Coach Dilling gives you an outstanding foundation of training to develop as a jumper. He focuses on the process and mastery of the skills leading up to the jump and provides a variety of ways to become a better high jumper through sharing his experiences and training methods.
80 minutes. 2017.
Buy at Championship Productions
20 Drills & Techniques for Teaching the High Jump
with Jeremy Fischer,
Head Coach and Lead Instructor at the Chula Vista High Performance Training Center/USA Track and Field;
USATF Level 3 Certified, holds Level 2 Certificates in the sprints, jumps and throws and currently serves as the Level 2 (event specific school) Jumps Lead Instructor;
former University of Oklahoma Men's and Women's Jumps and Multi's Coach; 2007 Midwest Region Men's Jumps/Combined Events Coach of the Year; All-American and All-Big Ten jumper for the University of Wisconsin (He also coaches Olympian & medalist Will Clay, 6x National Champion Amanda Smock)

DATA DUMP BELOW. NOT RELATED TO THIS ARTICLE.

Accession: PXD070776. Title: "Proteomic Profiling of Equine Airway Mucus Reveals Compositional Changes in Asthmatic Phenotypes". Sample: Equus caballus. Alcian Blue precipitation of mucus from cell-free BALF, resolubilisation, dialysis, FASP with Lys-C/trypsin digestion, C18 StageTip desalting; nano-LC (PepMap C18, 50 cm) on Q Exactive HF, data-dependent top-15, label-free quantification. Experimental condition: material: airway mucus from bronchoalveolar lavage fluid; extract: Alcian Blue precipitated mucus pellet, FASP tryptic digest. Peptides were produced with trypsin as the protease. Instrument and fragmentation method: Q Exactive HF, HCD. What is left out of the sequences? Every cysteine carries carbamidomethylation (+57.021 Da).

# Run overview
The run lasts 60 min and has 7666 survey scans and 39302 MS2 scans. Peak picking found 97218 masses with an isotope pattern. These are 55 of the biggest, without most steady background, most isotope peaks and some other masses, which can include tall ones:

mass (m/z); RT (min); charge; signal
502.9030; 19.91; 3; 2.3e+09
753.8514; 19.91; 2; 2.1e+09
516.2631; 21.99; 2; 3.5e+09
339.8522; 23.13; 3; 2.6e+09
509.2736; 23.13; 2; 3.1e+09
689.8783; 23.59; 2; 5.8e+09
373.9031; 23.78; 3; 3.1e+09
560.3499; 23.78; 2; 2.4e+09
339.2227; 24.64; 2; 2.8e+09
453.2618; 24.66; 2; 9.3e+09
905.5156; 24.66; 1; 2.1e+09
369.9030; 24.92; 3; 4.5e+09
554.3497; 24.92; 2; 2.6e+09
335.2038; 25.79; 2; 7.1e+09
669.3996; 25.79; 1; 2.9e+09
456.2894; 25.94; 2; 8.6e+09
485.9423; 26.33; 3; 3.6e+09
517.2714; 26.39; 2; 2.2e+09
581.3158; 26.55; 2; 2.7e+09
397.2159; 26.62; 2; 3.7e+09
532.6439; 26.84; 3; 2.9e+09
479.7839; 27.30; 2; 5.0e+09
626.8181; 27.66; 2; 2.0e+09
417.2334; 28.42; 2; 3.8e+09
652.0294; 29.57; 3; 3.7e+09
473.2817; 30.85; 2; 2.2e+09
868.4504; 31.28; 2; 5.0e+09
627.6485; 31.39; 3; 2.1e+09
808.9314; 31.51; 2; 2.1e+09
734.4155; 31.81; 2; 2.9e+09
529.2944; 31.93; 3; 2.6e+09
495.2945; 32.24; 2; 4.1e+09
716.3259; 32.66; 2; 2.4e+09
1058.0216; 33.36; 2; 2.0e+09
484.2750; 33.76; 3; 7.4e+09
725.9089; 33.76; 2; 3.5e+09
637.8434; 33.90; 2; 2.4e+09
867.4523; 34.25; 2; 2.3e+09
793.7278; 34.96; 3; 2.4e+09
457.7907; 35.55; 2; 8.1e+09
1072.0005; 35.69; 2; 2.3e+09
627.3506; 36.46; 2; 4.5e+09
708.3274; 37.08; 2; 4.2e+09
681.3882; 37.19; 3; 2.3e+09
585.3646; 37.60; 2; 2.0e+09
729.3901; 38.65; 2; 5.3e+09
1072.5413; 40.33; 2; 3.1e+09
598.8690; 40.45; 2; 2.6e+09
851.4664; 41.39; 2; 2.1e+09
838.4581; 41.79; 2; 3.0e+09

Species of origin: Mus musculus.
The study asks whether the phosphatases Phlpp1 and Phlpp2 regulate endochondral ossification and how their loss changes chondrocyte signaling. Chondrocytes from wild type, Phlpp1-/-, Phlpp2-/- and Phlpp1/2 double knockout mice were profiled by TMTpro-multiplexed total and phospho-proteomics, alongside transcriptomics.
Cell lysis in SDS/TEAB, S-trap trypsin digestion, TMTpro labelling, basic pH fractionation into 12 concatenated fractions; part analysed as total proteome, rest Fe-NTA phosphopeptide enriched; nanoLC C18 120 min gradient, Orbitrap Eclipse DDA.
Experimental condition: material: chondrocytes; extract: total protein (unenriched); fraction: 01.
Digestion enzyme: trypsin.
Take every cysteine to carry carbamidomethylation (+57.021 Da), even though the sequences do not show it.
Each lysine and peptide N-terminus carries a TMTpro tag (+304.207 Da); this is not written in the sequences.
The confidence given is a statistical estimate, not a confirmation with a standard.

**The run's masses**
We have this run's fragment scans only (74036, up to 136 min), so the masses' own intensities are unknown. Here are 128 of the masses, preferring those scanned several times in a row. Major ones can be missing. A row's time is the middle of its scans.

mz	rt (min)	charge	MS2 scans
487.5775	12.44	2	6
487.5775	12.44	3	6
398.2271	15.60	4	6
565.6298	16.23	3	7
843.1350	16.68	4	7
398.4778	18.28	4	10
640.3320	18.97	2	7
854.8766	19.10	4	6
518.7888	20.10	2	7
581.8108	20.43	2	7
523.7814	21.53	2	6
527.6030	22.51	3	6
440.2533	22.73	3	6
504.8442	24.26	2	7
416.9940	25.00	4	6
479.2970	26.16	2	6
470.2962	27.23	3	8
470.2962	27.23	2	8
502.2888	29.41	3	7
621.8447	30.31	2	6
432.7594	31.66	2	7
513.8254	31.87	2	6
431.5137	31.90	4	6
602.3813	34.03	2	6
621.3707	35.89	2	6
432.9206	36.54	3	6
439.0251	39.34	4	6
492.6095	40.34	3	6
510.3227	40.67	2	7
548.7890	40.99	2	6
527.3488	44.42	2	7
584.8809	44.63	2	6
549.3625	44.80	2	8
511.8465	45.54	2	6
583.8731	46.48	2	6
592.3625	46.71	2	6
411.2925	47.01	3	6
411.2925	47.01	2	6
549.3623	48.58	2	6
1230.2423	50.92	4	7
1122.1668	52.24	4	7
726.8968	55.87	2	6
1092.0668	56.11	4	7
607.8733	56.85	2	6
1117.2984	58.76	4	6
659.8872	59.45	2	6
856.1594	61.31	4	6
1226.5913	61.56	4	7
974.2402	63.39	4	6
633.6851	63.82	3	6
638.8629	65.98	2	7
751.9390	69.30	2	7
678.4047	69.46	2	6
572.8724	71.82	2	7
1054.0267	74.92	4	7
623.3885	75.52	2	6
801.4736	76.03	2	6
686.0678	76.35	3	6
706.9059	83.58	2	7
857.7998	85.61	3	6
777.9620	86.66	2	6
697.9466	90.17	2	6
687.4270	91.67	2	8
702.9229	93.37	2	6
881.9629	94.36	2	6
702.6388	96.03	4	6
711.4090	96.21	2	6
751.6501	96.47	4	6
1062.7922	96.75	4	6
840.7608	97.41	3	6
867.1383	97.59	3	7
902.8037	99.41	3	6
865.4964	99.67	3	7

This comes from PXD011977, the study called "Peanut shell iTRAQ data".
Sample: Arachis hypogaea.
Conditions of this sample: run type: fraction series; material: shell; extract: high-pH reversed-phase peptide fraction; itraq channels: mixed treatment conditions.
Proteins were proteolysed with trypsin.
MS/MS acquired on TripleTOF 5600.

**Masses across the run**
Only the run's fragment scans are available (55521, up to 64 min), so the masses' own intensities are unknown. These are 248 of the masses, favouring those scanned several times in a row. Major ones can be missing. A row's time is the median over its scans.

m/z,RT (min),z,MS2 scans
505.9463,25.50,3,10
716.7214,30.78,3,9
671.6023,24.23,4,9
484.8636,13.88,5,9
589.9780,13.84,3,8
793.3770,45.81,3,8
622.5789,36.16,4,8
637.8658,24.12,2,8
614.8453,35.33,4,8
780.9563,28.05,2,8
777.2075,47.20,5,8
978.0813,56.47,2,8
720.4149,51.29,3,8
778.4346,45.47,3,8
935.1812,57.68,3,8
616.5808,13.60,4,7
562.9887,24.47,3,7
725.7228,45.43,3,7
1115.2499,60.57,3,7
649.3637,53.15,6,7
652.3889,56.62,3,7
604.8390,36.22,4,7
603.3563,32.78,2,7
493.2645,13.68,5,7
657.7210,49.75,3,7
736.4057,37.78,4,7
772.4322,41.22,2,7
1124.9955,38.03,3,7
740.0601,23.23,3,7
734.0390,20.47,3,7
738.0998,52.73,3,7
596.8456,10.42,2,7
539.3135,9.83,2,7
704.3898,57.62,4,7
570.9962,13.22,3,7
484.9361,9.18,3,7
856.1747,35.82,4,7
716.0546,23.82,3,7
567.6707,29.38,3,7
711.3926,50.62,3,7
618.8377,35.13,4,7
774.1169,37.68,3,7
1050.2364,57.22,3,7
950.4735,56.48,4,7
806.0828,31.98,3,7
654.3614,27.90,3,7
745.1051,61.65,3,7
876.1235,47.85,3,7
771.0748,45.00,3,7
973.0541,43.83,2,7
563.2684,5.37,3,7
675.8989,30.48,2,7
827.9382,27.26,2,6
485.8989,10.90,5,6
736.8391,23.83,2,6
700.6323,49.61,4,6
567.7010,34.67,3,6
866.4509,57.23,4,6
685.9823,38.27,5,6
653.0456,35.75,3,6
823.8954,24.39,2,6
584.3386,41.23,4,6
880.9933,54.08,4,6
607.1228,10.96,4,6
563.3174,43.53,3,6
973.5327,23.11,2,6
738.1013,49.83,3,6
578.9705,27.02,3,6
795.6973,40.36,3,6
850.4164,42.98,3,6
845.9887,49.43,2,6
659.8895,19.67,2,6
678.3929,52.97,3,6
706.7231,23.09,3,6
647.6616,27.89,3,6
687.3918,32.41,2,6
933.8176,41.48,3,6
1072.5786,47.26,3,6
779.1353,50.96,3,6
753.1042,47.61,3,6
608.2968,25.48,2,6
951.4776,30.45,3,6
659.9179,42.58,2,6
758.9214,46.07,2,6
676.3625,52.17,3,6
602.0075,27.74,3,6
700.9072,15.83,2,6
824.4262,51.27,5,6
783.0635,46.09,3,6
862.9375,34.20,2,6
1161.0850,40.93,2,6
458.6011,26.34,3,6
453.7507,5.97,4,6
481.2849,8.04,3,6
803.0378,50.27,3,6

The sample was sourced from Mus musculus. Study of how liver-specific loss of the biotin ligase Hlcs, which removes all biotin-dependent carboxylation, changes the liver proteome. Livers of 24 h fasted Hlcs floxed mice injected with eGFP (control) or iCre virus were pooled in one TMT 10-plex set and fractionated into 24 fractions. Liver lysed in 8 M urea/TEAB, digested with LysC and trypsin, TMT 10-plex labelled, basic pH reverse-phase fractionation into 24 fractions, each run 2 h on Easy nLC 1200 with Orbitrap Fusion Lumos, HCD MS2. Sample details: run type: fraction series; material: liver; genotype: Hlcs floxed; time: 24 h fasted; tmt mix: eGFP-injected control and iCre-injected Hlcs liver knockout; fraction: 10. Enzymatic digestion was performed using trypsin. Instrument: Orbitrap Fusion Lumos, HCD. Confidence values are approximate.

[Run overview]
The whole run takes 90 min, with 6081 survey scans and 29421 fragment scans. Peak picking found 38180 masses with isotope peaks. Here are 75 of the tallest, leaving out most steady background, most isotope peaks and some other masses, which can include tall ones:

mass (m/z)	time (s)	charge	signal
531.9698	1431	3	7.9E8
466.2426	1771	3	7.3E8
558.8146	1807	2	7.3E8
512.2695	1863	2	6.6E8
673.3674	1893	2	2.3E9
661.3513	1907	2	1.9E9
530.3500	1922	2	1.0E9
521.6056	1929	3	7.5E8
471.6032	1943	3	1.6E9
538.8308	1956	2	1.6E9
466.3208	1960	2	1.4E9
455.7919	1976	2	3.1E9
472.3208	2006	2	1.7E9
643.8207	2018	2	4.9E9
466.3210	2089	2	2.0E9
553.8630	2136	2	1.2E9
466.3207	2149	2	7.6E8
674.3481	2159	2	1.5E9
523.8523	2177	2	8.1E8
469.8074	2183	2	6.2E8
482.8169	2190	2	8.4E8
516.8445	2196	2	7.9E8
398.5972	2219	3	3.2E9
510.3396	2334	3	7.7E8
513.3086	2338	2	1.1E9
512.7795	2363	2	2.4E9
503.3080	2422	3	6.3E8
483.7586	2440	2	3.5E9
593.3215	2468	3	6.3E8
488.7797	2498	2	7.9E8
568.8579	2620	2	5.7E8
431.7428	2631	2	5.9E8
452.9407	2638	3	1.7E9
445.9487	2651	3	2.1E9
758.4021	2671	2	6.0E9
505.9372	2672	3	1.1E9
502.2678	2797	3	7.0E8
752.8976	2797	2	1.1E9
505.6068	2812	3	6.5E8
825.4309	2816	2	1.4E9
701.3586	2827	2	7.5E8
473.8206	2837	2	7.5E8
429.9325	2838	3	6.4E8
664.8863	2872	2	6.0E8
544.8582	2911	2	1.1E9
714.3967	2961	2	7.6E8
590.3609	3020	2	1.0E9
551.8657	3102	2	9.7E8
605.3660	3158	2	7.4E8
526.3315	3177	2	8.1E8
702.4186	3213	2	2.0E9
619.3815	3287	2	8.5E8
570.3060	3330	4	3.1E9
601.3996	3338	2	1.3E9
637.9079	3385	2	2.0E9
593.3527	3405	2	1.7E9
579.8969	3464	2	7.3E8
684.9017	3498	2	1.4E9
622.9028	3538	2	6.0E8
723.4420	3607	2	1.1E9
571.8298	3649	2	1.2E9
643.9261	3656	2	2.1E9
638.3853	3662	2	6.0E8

There is a simple principle in the high jump - whenever the athlete starts wrong, they will ultimately finish wrong. Modern athletes struggle with maintaining posture, spatial awareness and multi-planar body control. Therefore, greater amounts of time must be given to work on approach progressions and developing multi-planar movement patterns.
Jeremy Fischer, head coach and lead instructor at the United States Olympic Training Center, outlines the importance of setting up an effective approach for the high jump. He also creates a step-by-step progression, complete with various drills and coaching cues, to help coaches teach athletes how to run smooth curves and maximize their power at takeoff.
Setting up the Approach